Some of you may have seen the video of little Maisie the juvenile long-tailed macaque (Macaca fascicularis) that we rescued yesterday. Here is her rescue story and the photographs from her rescue, and the initial health check and veterinary treatment at the WFFT Wildlife Hospital.
Yesterday morning, we received a telephone call from some concerned locals who had found a juvenile long-tailed macaque severely injured after she had been electrocuted on exposed power lines. She had been basically fried, sustaining third degree burns to most of her face and body. Her legs and her hands are severely burnt. Maisie’s mother and other troop members watched as the WFFT Wildlife Rescue Team loaded her on the rescue vehicle to take her back to the WFFT Wildlife Hospital, if little Maise’s makes it we hope to reunite her with her mother. The WFFT Team are working around the clock to save her.
The long-tailed macaque is listed as Least Concern (LC) by the IUCN Red list of Threatened Species, in view of its wide distribution, presumed large population, tolerance of a broad range of habitats, occurrence in a number of protected areas. Although it is under heavy hunting pressure for the pet trade, meat, sport and trophies, this is not considered a major threat to the species overall. Females are often taken into breeding facilities and males are exported internationally primarily for use in laboratory research. They are regularly persecuted as pests. Habitat loss is also a localised threat, but the species can persist in a variety of habitats and very adaptable.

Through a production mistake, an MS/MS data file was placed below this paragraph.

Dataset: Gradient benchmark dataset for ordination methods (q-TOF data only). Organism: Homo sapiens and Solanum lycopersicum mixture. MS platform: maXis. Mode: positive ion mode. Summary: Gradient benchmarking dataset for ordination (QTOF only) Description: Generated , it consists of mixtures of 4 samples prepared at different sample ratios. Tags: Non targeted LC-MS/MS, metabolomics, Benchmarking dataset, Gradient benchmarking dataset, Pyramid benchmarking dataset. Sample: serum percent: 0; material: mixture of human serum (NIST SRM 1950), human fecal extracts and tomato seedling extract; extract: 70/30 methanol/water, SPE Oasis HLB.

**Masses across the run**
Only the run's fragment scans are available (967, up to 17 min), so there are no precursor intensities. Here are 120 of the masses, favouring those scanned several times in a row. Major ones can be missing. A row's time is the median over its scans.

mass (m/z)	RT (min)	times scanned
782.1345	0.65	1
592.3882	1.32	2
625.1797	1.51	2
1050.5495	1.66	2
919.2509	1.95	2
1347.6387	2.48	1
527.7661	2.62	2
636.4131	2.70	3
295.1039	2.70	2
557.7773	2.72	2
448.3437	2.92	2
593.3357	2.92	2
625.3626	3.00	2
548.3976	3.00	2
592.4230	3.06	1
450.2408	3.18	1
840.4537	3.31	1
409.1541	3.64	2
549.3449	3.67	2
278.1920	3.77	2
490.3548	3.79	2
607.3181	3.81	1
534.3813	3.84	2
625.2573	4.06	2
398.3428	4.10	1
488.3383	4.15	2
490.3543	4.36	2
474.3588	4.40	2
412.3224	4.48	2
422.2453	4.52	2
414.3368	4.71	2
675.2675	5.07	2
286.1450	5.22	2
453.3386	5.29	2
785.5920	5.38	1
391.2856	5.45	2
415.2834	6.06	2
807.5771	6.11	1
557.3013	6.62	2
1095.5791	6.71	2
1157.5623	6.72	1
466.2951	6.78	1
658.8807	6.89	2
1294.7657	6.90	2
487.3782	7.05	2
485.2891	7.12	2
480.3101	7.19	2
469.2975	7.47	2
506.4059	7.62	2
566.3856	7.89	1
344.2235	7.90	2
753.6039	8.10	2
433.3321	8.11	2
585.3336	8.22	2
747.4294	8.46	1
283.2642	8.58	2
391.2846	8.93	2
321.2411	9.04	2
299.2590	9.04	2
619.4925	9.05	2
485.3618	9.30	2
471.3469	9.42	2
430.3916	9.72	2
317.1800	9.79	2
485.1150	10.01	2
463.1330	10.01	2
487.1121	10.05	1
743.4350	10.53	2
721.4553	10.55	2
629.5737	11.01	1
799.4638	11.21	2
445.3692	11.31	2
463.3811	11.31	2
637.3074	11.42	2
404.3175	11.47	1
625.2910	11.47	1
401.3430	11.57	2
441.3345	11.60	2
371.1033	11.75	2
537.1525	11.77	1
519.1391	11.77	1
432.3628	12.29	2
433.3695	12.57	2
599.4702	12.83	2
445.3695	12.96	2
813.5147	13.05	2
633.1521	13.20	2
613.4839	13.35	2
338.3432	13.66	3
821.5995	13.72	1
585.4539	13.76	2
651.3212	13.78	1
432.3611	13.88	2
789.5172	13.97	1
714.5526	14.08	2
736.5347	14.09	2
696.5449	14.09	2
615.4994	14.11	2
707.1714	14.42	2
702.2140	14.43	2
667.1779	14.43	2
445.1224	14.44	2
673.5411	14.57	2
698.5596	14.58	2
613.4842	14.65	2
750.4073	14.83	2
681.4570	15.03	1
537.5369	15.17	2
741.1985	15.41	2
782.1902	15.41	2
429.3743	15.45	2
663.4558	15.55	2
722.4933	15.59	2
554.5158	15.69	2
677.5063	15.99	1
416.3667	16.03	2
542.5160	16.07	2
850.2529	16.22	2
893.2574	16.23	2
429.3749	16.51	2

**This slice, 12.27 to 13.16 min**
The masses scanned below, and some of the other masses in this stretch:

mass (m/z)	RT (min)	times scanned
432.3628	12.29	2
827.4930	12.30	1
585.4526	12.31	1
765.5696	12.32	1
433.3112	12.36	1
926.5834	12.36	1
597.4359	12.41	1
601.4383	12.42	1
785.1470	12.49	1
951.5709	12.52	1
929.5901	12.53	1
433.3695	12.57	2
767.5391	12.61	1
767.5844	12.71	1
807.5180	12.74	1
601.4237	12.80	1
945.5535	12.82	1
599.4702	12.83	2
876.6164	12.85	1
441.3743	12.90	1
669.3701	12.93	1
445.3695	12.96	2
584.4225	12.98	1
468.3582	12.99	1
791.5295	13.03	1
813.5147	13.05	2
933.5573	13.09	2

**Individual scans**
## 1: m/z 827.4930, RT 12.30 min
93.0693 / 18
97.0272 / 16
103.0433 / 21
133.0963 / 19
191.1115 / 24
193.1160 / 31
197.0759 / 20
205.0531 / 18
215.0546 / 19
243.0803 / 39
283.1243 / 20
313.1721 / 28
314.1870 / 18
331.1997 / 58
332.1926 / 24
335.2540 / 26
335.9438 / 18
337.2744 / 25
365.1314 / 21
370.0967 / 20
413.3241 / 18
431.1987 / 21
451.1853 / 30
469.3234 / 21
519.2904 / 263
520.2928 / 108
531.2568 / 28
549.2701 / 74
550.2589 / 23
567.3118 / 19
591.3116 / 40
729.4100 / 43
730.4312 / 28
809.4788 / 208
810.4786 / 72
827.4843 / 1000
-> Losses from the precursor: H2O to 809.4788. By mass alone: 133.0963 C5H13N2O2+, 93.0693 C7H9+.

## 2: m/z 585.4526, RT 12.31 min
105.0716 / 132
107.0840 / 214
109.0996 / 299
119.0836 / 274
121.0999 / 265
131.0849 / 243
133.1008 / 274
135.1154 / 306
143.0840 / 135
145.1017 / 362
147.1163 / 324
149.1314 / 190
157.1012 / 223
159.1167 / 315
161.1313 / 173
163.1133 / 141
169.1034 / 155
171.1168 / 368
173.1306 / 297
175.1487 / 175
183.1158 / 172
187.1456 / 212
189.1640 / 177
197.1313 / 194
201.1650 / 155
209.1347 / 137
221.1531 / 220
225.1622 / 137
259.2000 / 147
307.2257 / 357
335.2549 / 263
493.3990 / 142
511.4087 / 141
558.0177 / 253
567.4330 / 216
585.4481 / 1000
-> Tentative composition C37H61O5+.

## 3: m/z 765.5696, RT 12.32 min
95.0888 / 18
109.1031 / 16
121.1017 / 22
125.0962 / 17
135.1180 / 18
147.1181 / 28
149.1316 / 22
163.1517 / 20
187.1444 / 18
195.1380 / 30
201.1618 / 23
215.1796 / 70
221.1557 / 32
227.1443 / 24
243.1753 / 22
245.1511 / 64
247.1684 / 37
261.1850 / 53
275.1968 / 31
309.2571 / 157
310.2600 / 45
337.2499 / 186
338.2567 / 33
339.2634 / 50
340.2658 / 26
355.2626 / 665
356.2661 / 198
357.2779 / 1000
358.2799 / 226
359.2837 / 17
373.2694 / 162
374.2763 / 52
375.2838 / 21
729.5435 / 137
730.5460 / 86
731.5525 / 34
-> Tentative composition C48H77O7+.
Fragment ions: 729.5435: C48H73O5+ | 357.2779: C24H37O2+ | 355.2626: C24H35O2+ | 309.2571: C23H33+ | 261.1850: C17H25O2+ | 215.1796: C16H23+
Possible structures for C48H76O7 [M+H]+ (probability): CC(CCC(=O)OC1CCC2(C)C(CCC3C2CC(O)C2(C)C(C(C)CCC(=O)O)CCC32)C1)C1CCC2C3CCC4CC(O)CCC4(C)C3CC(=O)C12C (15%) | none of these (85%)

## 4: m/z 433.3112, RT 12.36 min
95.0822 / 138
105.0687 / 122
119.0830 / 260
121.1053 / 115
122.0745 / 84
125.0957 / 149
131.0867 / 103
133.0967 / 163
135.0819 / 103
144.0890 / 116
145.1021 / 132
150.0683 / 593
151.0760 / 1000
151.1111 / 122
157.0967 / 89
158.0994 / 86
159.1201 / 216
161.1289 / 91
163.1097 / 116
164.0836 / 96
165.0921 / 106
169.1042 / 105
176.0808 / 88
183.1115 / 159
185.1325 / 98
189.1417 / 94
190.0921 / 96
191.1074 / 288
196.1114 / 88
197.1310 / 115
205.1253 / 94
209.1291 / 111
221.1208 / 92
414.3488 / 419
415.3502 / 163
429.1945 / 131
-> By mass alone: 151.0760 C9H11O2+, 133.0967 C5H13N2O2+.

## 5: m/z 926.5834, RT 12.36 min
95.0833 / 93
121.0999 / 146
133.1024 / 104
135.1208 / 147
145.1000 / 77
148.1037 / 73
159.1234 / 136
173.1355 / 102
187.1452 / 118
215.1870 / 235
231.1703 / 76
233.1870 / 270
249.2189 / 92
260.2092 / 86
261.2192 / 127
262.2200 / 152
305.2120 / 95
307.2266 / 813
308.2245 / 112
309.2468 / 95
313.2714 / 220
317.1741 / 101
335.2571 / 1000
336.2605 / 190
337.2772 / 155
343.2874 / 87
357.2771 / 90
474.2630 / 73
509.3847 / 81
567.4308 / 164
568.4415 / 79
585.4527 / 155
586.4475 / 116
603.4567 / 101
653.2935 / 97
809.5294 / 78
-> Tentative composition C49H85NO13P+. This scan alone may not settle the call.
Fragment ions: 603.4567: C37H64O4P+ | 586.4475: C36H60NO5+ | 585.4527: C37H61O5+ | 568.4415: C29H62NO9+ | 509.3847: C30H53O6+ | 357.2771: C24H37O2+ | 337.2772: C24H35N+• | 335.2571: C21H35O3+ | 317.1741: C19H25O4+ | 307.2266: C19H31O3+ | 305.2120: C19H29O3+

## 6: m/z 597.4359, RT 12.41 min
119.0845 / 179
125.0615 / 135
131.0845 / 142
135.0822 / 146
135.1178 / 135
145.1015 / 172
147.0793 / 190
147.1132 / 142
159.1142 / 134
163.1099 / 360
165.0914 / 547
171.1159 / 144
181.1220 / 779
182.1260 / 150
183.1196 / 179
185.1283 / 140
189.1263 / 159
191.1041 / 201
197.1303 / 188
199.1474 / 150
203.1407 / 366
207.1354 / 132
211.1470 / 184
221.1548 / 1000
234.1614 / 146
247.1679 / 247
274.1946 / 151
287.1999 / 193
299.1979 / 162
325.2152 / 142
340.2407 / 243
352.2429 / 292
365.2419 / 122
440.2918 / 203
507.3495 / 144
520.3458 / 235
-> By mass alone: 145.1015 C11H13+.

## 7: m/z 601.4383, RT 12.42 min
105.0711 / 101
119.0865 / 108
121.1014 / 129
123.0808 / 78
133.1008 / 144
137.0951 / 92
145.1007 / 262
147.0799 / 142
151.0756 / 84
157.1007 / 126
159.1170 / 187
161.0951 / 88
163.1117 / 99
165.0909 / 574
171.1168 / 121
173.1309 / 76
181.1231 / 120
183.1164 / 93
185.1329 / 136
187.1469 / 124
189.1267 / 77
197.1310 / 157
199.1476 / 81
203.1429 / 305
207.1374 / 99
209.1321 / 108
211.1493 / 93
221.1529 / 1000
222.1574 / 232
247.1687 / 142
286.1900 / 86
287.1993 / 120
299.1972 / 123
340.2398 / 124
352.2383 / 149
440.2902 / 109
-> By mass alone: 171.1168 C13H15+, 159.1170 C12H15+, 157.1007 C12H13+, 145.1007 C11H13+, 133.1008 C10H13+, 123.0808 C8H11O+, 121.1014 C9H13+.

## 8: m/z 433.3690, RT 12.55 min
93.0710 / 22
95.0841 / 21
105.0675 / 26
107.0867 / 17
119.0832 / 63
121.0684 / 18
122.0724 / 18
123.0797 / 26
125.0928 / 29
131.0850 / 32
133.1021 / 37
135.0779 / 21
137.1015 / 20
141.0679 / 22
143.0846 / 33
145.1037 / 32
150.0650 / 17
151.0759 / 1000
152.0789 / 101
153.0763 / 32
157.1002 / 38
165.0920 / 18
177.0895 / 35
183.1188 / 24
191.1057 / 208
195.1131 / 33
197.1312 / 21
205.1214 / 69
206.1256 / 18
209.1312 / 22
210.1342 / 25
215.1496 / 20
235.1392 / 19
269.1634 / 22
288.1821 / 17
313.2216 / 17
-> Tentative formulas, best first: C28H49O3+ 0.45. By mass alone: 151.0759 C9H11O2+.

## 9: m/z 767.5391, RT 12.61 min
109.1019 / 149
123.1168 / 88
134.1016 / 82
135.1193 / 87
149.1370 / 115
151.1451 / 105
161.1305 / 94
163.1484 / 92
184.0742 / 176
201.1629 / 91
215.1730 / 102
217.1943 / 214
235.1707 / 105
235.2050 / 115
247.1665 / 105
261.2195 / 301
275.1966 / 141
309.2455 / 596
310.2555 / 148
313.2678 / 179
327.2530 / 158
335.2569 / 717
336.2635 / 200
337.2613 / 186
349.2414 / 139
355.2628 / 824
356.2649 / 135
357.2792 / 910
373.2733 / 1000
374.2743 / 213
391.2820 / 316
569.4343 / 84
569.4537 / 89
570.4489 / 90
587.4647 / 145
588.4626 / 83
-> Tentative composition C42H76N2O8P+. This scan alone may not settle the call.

Sadly, the needless electrocution of wild animals happens all to often in Thailand, exposed electricity cables throughout the country severely injure and kill 1000’s of wild animals every year. Injuries caused in human-built environments are common often due to the active promotion of their presence for spiritual and entertainment purposes by provisioning food for the macaques. We (humans) both promote population growth through the provision of food and the protection habitat, but on the other hand we hinder it through the continued fragmentation of their habitat, and the capture and exportation for research, and the pet-trade.
The pain and resilience that these little macaques have is unbelievable, we have seen others survive worse injuries than the ones little Maisie has sustained. To those people who yesterday commentated on the video suggesting we should euthanize her, please give us time, we are trying to give her a second chance. We deal with numerous cases like this each month and the vast knowledge of our team, and the determination of these special animals may result in the survival of this little one.
As I write this story the WFFT Vet Team are treating Maisie, the wounds on her legs are worse than we thought, at least one of her legs with have to be amputated. This is a sad story for us all, but there is some hope that she will make it. Please send her all the positive energy you can. She is far from out of the woods.